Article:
• Guest, Help us understand what we can do better in future. Click Here!

Hydraulic pumps and oils

#1
There seem to be some smart people on here when it comes to oils and hydraulic systems.

A few years ago the place I was working at lost a hydraulic pump on a machine. They replaced the pump, but, didn’t do a good job installing the lines, and it leaked like a sieve.

Fast forward a few days, they dumped the old used hydraulic oil in just to keep working

I cringed watching that happen. A lot

Mentioned this to a friend who’s also pretty smart with this stuff, a couple years later. He said, if it’s properly filtered, oil change intervals met, correct oil used....basically a hydraulic pump has a limitless life span. He said it’s constantly bathed in oil, which should provide lubrication and cooling, so if it’s properly set up for backlash there should be no wear, essentially.

I see a lot of you guys talking about changing the oil and keeping stuff clean, I figured this was a good place to ask
 

CalgaryPT

Super User
Vendor
Premium Member
#2
When I took a couple of hydraulic courses at SAIT I learned one of the main causes of pump failure is fluid contamination. Eventually all fluid goes bad. But it's especially common in agricultural and heavy equipment applications. The main fluid problem is moisture: it makes your fluid a milky white. It often happens if the fluid gets too hot, then cools down in the tank and captures moisture in the air. Undersized tanks, lack of coolers, moist environments, bad breather caps, etc., can all contribute. Contaminated fluid can lead to pump failures, cavitation, etc.

For someone with maybe an enclosed pump indoors and low cycle time, you should get years and years and years of use. If you are buying something used, I always swap out the oil just in case.
 
#3
When I took a couple of hydraulic courses at SAIT I learned one of the main causes of pump failure is fluid contamination. Eventually all fluid goes bad. But it's especially common in agricultural and heavy equipment applications. The main fluid problem is moisture: it makes your fluid a milky white. It often happens if the fluid gets too hot, then cools down in the tank and captures moisture in the air. Undersized tanks, lack of coolers, moist environments, bad breather caps, etc., can all contribute. Contaminated fluid can lead to pump failures, cavitation, etc.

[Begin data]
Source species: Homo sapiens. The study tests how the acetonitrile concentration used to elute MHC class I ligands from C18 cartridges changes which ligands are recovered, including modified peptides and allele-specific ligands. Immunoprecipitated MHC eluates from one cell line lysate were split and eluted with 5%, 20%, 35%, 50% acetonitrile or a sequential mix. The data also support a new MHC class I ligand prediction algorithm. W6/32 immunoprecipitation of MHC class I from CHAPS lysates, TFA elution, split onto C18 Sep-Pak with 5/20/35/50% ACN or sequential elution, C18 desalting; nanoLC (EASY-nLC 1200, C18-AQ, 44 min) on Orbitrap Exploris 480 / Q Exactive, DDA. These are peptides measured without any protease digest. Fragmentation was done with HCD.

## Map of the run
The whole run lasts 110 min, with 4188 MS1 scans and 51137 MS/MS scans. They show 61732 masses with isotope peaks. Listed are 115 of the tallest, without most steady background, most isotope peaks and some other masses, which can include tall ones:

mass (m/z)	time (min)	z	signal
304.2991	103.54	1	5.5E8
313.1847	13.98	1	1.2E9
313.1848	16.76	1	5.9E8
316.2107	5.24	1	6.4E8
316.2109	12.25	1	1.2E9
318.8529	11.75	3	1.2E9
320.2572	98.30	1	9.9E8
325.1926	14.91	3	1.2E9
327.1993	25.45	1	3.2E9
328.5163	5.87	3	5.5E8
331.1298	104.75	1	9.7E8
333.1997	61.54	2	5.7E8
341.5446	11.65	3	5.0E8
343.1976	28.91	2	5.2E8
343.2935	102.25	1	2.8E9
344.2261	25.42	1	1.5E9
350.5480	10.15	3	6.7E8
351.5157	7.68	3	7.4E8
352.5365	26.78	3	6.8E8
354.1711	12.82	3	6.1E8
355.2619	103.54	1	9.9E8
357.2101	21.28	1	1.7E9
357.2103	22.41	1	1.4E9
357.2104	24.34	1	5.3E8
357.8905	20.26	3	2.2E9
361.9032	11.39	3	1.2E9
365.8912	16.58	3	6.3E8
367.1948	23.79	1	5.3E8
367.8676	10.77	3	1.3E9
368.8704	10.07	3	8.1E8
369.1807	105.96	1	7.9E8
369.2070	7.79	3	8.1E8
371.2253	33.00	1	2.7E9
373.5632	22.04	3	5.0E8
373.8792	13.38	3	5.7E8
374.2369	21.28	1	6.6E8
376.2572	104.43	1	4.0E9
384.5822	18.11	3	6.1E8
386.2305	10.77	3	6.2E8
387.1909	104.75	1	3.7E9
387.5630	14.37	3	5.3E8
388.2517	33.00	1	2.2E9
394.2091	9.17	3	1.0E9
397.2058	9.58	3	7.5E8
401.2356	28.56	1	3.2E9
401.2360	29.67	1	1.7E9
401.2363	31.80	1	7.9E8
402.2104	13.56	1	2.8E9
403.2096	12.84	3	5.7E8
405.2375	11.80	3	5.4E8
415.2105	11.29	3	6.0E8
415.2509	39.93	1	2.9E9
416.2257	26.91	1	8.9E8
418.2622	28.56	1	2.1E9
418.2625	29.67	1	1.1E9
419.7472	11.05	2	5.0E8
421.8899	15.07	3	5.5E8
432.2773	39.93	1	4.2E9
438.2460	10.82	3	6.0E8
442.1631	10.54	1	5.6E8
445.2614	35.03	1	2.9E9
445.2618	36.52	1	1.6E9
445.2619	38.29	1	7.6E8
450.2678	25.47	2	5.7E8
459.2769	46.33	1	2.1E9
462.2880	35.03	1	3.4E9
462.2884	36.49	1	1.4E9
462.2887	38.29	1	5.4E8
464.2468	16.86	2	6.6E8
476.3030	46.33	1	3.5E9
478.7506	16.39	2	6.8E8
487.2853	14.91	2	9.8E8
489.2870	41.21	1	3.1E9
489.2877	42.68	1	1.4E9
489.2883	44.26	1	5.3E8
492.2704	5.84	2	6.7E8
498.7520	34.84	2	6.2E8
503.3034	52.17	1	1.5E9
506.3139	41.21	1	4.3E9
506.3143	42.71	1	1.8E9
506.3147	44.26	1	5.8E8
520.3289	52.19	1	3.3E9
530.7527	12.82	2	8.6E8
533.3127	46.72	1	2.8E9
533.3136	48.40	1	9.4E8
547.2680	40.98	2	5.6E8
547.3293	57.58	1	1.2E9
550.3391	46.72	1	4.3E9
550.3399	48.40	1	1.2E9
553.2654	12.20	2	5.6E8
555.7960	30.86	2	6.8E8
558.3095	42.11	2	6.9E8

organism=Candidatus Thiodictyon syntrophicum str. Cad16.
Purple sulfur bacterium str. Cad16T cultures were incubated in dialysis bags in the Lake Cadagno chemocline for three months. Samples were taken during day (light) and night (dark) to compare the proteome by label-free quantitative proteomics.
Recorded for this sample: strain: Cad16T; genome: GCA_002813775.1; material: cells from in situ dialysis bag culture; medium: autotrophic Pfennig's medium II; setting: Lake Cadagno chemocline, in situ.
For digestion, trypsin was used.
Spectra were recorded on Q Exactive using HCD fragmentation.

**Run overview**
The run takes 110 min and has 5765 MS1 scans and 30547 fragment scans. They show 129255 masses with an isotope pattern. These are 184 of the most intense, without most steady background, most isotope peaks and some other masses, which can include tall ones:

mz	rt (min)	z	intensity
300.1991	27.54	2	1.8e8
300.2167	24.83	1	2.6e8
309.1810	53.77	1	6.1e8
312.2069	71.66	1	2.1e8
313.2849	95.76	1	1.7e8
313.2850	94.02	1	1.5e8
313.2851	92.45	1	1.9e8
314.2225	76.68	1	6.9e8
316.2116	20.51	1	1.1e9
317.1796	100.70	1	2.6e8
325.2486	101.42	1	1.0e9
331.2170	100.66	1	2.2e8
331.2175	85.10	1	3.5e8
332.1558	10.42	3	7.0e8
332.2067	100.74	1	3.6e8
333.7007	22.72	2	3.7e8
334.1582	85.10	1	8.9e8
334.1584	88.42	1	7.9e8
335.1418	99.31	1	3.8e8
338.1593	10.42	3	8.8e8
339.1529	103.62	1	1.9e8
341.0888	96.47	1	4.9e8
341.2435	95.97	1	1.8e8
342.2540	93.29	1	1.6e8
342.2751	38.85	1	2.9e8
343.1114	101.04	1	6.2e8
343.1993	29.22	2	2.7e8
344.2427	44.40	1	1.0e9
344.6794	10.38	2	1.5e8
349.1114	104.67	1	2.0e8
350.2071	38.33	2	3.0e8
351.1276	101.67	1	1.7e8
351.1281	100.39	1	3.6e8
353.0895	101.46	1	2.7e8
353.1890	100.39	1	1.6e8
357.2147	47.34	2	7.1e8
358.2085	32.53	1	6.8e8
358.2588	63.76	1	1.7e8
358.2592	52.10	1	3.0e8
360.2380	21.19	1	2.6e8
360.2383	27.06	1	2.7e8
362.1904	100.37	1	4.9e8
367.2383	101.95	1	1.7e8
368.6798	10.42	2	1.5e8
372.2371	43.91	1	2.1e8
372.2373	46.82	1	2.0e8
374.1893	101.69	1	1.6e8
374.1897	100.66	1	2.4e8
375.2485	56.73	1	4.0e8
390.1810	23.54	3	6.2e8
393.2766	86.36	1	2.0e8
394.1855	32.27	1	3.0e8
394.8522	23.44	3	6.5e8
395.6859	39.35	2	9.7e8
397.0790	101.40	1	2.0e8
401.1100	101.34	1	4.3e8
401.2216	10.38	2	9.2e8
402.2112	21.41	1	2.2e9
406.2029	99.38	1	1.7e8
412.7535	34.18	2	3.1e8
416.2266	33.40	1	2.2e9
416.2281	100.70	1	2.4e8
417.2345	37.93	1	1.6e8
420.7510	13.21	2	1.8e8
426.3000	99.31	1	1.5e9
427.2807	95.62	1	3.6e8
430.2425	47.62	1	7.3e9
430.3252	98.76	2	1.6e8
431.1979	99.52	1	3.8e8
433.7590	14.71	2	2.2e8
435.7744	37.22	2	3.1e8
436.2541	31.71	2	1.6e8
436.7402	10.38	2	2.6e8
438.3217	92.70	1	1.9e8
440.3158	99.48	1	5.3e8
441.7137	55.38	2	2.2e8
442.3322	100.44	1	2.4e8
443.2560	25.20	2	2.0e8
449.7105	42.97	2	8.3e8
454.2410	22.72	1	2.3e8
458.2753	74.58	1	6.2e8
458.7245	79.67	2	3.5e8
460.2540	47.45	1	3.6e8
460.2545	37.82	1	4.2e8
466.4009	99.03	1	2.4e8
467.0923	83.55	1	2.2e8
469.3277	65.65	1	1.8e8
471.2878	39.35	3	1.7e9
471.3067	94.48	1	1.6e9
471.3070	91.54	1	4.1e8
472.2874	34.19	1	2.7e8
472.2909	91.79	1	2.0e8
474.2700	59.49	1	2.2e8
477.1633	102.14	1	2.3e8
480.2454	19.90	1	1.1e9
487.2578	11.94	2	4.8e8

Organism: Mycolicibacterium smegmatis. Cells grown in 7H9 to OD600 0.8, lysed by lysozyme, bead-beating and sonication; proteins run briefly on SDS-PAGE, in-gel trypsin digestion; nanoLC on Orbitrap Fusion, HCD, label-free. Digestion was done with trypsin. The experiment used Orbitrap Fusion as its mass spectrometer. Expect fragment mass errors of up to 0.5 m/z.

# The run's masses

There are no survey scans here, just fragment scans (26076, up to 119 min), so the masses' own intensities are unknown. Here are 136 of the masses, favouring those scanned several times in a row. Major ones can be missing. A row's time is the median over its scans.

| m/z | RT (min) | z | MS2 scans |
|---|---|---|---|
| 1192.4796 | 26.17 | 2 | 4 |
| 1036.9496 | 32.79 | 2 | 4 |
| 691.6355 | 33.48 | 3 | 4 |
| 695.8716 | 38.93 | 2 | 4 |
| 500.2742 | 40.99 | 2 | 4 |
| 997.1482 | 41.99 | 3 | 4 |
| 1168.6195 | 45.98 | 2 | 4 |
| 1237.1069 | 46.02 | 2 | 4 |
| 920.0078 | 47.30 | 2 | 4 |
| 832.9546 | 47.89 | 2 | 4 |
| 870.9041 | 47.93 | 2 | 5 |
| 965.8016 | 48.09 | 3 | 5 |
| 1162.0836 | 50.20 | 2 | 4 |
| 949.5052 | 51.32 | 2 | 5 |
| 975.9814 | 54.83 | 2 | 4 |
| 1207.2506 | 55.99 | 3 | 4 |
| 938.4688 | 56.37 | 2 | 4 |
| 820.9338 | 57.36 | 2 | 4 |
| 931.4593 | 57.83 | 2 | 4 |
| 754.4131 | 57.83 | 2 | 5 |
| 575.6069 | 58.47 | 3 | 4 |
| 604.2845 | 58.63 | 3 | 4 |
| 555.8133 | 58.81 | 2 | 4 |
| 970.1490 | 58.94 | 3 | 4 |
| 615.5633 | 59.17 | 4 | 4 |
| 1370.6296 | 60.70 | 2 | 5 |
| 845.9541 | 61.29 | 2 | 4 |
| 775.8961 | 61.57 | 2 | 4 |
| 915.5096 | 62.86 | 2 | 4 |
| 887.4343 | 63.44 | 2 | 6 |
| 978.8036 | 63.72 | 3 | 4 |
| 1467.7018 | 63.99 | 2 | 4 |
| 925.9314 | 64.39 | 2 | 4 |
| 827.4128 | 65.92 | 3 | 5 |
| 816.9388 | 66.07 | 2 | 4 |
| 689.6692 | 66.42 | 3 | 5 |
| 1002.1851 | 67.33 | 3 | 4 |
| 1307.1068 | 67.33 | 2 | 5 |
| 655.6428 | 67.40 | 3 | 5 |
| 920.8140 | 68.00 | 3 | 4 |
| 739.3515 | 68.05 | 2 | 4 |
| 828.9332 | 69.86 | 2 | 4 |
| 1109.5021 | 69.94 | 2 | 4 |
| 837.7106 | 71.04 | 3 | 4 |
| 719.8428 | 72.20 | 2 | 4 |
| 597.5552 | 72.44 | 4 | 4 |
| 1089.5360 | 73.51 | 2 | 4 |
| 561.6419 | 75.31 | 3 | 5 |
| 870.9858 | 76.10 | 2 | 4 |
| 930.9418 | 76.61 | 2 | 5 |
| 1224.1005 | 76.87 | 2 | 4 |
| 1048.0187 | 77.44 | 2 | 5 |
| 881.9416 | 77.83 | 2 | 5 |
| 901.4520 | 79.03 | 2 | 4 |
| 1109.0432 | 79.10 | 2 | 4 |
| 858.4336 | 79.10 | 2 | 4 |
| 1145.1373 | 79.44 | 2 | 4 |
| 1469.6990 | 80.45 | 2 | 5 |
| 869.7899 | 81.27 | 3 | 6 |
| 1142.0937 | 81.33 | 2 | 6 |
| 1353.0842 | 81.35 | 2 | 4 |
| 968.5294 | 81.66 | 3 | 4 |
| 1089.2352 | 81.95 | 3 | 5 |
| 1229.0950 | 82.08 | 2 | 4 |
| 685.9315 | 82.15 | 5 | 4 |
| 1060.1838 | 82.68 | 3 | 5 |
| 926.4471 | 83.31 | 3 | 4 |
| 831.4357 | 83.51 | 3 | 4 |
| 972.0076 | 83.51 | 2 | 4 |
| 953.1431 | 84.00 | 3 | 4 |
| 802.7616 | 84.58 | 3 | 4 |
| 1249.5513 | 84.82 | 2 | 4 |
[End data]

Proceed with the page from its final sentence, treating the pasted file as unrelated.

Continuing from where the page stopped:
For someone with maybe an enclosed pump indoors and low cycle time, you should get years and years and years of use. If you are buying something used, I always swap out the oil just in case.
Ok, that makes sense.

I own a small loader for around the shop. Payed around $1000 for it 7-8 years ago. It’s built in the 60’s.

Needless to say it doesn’t get much love.

The gearboxes had so much water in them they froze up two winters ago.

I started tackling the milky hydraulic oil last year. It’s been parked inside since almost 2017, I’ve been trying to give it some love. Parking it inside and out of the elements is a big step forward.

I found out you can buy water element filters to help filter the hydraulic oil, which is my next step. I’ve drained and filled it twice with clean oil, I’ll drain and fill it again while trying a new water element filter.
 

Alexander

Super User
Administrator
#4
I just had a CNC machine overflow its hydraulic tank. This was because so much colant had contaminated the oil. In this case the coolant from the cutting tool was able to get in the non pressure side of the hydraulic cylinder used to clamp the hydraulic chuck. It simply drained back into the hydraulic tank and i had almost 20L of water in the system. Everything survived but im still worrying about the pump. Hopefully they bring me a new inline hydraulic filter this week. I didn't want to run the machine with the old filter but that decision was out of ny hands. Here is what the filter looks like. Also attached is a diagram of what happened.
 

Attachments

Tom Kitta

Active Member
#5
Yeah water gets in... I drained oil from my surface grinder - all 5 gal of the stuff and like 10% plus was... water. It was not even mixed with the oil.